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Brengle for Kids helping young people live in freedom

Brengle for Kids helping young people live in freedom

Brengle for Kids helping young people live in freedom

10 October 2018

Captain Sonia Jeffrey helps the young people put post-it notes with their fears and struggles written on them, all over 'Jesus' to show that he takes our sin for us.

By Simone Worthing

“To put it bluntly, many adults are not living victoriously and drag their sins and guilt around with them, and we wanted to provide tools to help our older kids transitioning into high school avoid this,” says Captain Sonia Jeffrey, Territorial Children's Ministries Secretary, based in Melbourne.

“We wanted to develop a program that could in a fun and relatable way, help them to make good choices and not carry guilt about the things they have done or could be heading into.

Kids Brengle South Australia, 2015.

“We also wanted to provide teaching on the Wesleyan holiness tradition, and for our young people to have something that progressed from the good spiritual foundation in the Junior Soldier program.”

The then, Captain Stephen Court, Training Principal at the School for Officer Training at the time, first hosted a Youth Brengle at the college in May 2009. Following soon after that, in October 2009, Captains Tracey Davies and Genevieve Peterson piloted a Brengle for 27 young people.

“From then on, we knew it was going to work and it grew from there,” says Captain Jeffrey. “Brengle has now reached more than 530 kids since it started.”

Since the program’s beginning, a team from the Australia Southern Territory, including Debbie Taylor (Territorial Children’s Resource Writer and family pastor at Mornington Corps), and Amanda Merrett (Assistant to the Social Justice Secretary), with their backgrounds in education, chaplaincy and pastoring, have reworked the material and developed five lessons for Brengle – each with a “big group” teaching and some small group discussions.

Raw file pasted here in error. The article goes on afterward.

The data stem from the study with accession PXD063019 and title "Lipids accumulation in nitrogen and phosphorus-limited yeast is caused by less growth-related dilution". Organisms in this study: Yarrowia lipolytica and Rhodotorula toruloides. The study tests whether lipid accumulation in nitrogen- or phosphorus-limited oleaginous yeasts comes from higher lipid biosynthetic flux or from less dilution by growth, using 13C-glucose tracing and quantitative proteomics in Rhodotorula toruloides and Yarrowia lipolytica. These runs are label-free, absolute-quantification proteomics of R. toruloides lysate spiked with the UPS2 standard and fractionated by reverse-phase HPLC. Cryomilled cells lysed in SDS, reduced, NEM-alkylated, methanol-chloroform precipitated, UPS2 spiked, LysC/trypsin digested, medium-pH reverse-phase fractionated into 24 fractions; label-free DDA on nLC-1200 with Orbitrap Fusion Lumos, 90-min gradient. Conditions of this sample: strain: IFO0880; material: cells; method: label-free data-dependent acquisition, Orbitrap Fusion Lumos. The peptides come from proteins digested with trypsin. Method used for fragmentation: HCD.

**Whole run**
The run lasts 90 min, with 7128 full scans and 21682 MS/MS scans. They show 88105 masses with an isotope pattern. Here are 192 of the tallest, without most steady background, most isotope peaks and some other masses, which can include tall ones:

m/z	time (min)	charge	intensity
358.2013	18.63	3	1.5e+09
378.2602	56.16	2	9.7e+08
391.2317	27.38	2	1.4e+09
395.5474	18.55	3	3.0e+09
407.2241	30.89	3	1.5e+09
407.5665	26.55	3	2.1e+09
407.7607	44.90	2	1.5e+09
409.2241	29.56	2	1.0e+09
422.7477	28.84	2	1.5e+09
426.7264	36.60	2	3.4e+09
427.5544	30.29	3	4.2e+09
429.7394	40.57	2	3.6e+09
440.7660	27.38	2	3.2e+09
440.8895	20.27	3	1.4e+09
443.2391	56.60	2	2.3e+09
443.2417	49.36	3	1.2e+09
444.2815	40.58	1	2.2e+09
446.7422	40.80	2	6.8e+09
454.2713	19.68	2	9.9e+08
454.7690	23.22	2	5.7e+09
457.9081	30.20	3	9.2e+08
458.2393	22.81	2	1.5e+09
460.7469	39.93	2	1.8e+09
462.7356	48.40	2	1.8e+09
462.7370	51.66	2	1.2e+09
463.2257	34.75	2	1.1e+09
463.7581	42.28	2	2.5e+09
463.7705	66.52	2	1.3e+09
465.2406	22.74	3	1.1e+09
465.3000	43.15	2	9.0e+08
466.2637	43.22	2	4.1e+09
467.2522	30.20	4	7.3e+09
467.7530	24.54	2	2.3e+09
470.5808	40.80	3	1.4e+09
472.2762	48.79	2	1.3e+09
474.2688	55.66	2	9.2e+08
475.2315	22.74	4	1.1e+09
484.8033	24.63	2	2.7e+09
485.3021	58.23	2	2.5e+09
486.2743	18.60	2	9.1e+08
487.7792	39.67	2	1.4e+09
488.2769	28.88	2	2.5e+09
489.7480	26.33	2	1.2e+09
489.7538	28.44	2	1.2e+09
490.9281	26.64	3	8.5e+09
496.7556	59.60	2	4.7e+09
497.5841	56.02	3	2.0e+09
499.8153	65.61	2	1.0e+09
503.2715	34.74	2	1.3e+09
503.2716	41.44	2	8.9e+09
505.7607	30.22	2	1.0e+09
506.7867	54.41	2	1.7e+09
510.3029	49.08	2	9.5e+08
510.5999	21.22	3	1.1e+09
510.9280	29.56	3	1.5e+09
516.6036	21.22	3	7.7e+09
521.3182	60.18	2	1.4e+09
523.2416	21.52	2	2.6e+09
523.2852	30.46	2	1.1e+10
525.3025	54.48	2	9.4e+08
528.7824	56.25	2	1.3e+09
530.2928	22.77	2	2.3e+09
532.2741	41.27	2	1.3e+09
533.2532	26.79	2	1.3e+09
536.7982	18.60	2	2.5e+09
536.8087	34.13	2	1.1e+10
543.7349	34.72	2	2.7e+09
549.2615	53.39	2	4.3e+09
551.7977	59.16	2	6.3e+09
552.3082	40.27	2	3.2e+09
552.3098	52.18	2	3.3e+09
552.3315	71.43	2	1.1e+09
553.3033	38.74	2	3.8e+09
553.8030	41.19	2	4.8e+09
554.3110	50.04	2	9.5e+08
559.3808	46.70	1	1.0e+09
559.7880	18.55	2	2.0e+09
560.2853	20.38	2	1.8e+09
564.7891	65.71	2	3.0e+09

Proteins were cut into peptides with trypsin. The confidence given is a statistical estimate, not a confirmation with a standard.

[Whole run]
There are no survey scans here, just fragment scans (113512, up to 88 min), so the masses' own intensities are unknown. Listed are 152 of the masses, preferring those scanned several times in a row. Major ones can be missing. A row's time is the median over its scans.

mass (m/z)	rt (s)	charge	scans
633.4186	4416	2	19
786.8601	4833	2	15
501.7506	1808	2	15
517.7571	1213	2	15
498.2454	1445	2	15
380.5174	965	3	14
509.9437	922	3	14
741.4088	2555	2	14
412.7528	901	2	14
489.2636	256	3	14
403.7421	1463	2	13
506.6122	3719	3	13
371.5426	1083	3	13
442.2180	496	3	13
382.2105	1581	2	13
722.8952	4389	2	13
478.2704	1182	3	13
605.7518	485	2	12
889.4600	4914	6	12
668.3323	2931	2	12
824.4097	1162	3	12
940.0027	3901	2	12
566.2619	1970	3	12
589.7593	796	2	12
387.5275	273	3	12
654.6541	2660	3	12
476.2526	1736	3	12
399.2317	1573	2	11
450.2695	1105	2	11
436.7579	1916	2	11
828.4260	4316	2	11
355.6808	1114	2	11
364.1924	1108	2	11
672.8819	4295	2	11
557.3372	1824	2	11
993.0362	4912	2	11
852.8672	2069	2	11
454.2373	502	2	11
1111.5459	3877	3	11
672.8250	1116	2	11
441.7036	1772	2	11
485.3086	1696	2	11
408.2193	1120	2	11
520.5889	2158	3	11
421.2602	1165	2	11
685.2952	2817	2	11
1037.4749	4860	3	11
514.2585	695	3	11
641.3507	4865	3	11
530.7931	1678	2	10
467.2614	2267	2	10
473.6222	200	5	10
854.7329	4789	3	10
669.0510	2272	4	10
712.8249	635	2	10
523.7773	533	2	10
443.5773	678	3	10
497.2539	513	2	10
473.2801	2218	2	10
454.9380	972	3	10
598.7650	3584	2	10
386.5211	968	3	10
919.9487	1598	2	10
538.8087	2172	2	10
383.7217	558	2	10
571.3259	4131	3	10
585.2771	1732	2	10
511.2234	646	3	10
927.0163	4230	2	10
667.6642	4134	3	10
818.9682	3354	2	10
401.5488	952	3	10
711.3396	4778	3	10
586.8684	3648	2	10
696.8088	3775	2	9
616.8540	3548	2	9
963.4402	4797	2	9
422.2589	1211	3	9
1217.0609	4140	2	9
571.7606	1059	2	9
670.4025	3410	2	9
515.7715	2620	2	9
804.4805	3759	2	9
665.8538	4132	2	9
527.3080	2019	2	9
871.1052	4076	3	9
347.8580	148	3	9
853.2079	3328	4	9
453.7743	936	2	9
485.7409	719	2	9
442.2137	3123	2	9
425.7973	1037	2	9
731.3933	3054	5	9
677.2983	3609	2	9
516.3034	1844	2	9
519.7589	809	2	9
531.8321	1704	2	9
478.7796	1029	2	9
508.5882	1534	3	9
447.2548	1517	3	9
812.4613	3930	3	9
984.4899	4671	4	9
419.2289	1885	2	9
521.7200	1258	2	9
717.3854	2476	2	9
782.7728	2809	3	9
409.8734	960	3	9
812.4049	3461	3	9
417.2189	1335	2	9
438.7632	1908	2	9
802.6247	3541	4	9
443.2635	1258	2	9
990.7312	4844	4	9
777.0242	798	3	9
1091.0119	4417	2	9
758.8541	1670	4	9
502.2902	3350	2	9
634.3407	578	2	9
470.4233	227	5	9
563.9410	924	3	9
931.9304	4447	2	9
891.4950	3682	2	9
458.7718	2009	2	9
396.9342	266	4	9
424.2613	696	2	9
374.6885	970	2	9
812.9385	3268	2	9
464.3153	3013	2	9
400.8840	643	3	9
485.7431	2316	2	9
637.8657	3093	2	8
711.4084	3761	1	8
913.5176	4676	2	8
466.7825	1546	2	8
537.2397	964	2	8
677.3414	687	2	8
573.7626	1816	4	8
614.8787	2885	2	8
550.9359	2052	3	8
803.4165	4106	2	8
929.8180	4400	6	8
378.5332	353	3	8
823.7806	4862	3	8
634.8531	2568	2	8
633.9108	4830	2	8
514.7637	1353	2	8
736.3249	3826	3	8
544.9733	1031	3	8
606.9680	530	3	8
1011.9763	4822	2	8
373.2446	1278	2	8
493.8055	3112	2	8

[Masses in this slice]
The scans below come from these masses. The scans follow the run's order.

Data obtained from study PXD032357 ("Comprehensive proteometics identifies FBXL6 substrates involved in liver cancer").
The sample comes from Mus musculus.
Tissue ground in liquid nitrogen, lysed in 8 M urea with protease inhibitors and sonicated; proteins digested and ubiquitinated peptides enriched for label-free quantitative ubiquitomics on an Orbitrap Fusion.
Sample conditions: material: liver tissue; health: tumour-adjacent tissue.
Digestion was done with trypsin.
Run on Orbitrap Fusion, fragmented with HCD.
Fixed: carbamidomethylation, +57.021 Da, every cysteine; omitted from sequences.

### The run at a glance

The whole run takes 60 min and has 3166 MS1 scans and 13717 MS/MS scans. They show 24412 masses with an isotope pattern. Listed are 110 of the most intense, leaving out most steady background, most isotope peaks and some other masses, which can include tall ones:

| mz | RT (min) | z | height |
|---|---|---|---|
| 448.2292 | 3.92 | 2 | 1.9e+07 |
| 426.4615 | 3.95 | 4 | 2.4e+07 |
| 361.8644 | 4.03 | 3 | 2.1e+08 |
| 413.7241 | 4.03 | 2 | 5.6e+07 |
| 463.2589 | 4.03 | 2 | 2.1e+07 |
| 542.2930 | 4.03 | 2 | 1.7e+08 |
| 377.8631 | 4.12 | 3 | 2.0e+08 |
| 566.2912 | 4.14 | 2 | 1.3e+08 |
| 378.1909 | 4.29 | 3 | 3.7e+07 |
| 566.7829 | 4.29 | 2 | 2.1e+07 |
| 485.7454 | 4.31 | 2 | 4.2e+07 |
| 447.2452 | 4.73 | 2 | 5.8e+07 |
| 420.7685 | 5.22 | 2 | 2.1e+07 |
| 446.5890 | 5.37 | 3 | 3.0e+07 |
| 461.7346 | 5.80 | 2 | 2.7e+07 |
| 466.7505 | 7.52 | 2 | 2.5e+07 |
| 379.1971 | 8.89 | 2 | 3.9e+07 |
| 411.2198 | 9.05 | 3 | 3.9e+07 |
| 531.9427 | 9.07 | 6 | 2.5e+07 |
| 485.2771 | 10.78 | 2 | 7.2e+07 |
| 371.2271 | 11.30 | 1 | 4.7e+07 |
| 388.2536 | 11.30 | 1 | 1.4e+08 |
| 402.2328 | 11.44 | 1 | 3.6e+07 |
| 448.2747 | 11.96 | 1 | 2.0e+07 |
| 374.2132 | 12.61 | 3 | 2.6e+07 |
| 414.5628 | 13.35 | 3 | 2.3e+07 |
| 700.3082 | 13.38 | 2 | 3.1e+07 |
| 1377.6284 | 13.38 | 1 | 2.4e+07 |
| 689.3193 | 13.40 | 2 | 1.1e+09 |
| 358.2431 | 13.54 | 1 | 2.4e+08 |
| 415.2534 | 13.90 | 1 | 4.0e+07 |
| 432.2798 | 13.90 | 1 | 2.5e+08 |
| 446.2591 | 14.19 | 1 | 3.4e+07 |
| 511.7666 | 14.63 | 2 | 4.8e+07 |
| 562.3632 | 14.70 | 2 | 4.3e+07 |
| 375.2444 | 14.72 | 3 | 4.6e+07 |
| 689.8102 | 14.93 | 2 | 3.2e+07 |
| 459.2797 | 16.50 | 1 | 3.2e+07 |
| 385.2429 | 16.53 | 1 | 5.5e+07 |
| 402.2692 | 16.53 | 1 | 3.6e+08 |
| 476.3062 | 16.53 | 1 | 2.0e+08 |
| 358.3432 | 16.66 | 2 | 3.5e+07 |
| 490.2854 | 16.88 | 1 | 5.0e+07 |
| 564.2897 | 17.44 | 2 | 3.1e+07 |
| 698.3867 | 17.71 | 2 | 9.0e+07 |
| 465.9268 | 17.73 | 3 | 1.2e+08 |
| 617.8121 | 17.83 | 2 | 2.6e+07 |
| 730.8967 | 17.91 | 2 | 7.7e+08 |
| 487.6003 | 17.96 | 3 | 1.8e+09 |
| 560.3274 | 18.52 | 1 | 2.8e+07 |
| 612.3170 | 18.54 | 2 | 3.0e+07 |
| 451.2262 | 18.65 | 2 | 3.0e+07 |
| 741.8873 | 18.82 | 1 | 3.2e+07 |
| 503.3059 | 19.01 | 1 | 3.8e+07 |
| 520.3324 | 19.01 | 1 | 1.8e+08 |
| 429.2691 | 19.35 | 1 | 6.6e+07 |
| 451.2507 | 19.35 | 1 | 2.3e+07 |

“There is ongoing assessment on the program - we’re always tweaking and refreshing it to make it as relevant and powerful as possible,” says Debbie.

Each Kids Brengle only takes up to 20 young people for each camp or session. “It’s a small and intense camp, very similar to the officers’ or soldiers’ Brengle,” says Captain Jeffrey. “It’s deep and there is no fluff.”

There is no application process for Kids Brengle. Corps officers nominate children in Grade 5 or 6, aged approximately 10 or 11, who are already enrolled as junior soldiers and have shown a commitment to their own discipleship and spiritual development, to participate in the program.

New creation


Captain Jeffrey and Debbie share the teaching at camp, while divisional leaders provide facilitation for the small group discussions and support.

Making new cupcake creations at Kids Brengle 2018.

“We teach the young people about Samuel Logan Brengle – who he was, his ideas on holiness and sanctification, and the concept of being able to have victory over sin,” says Captain Jeffrey.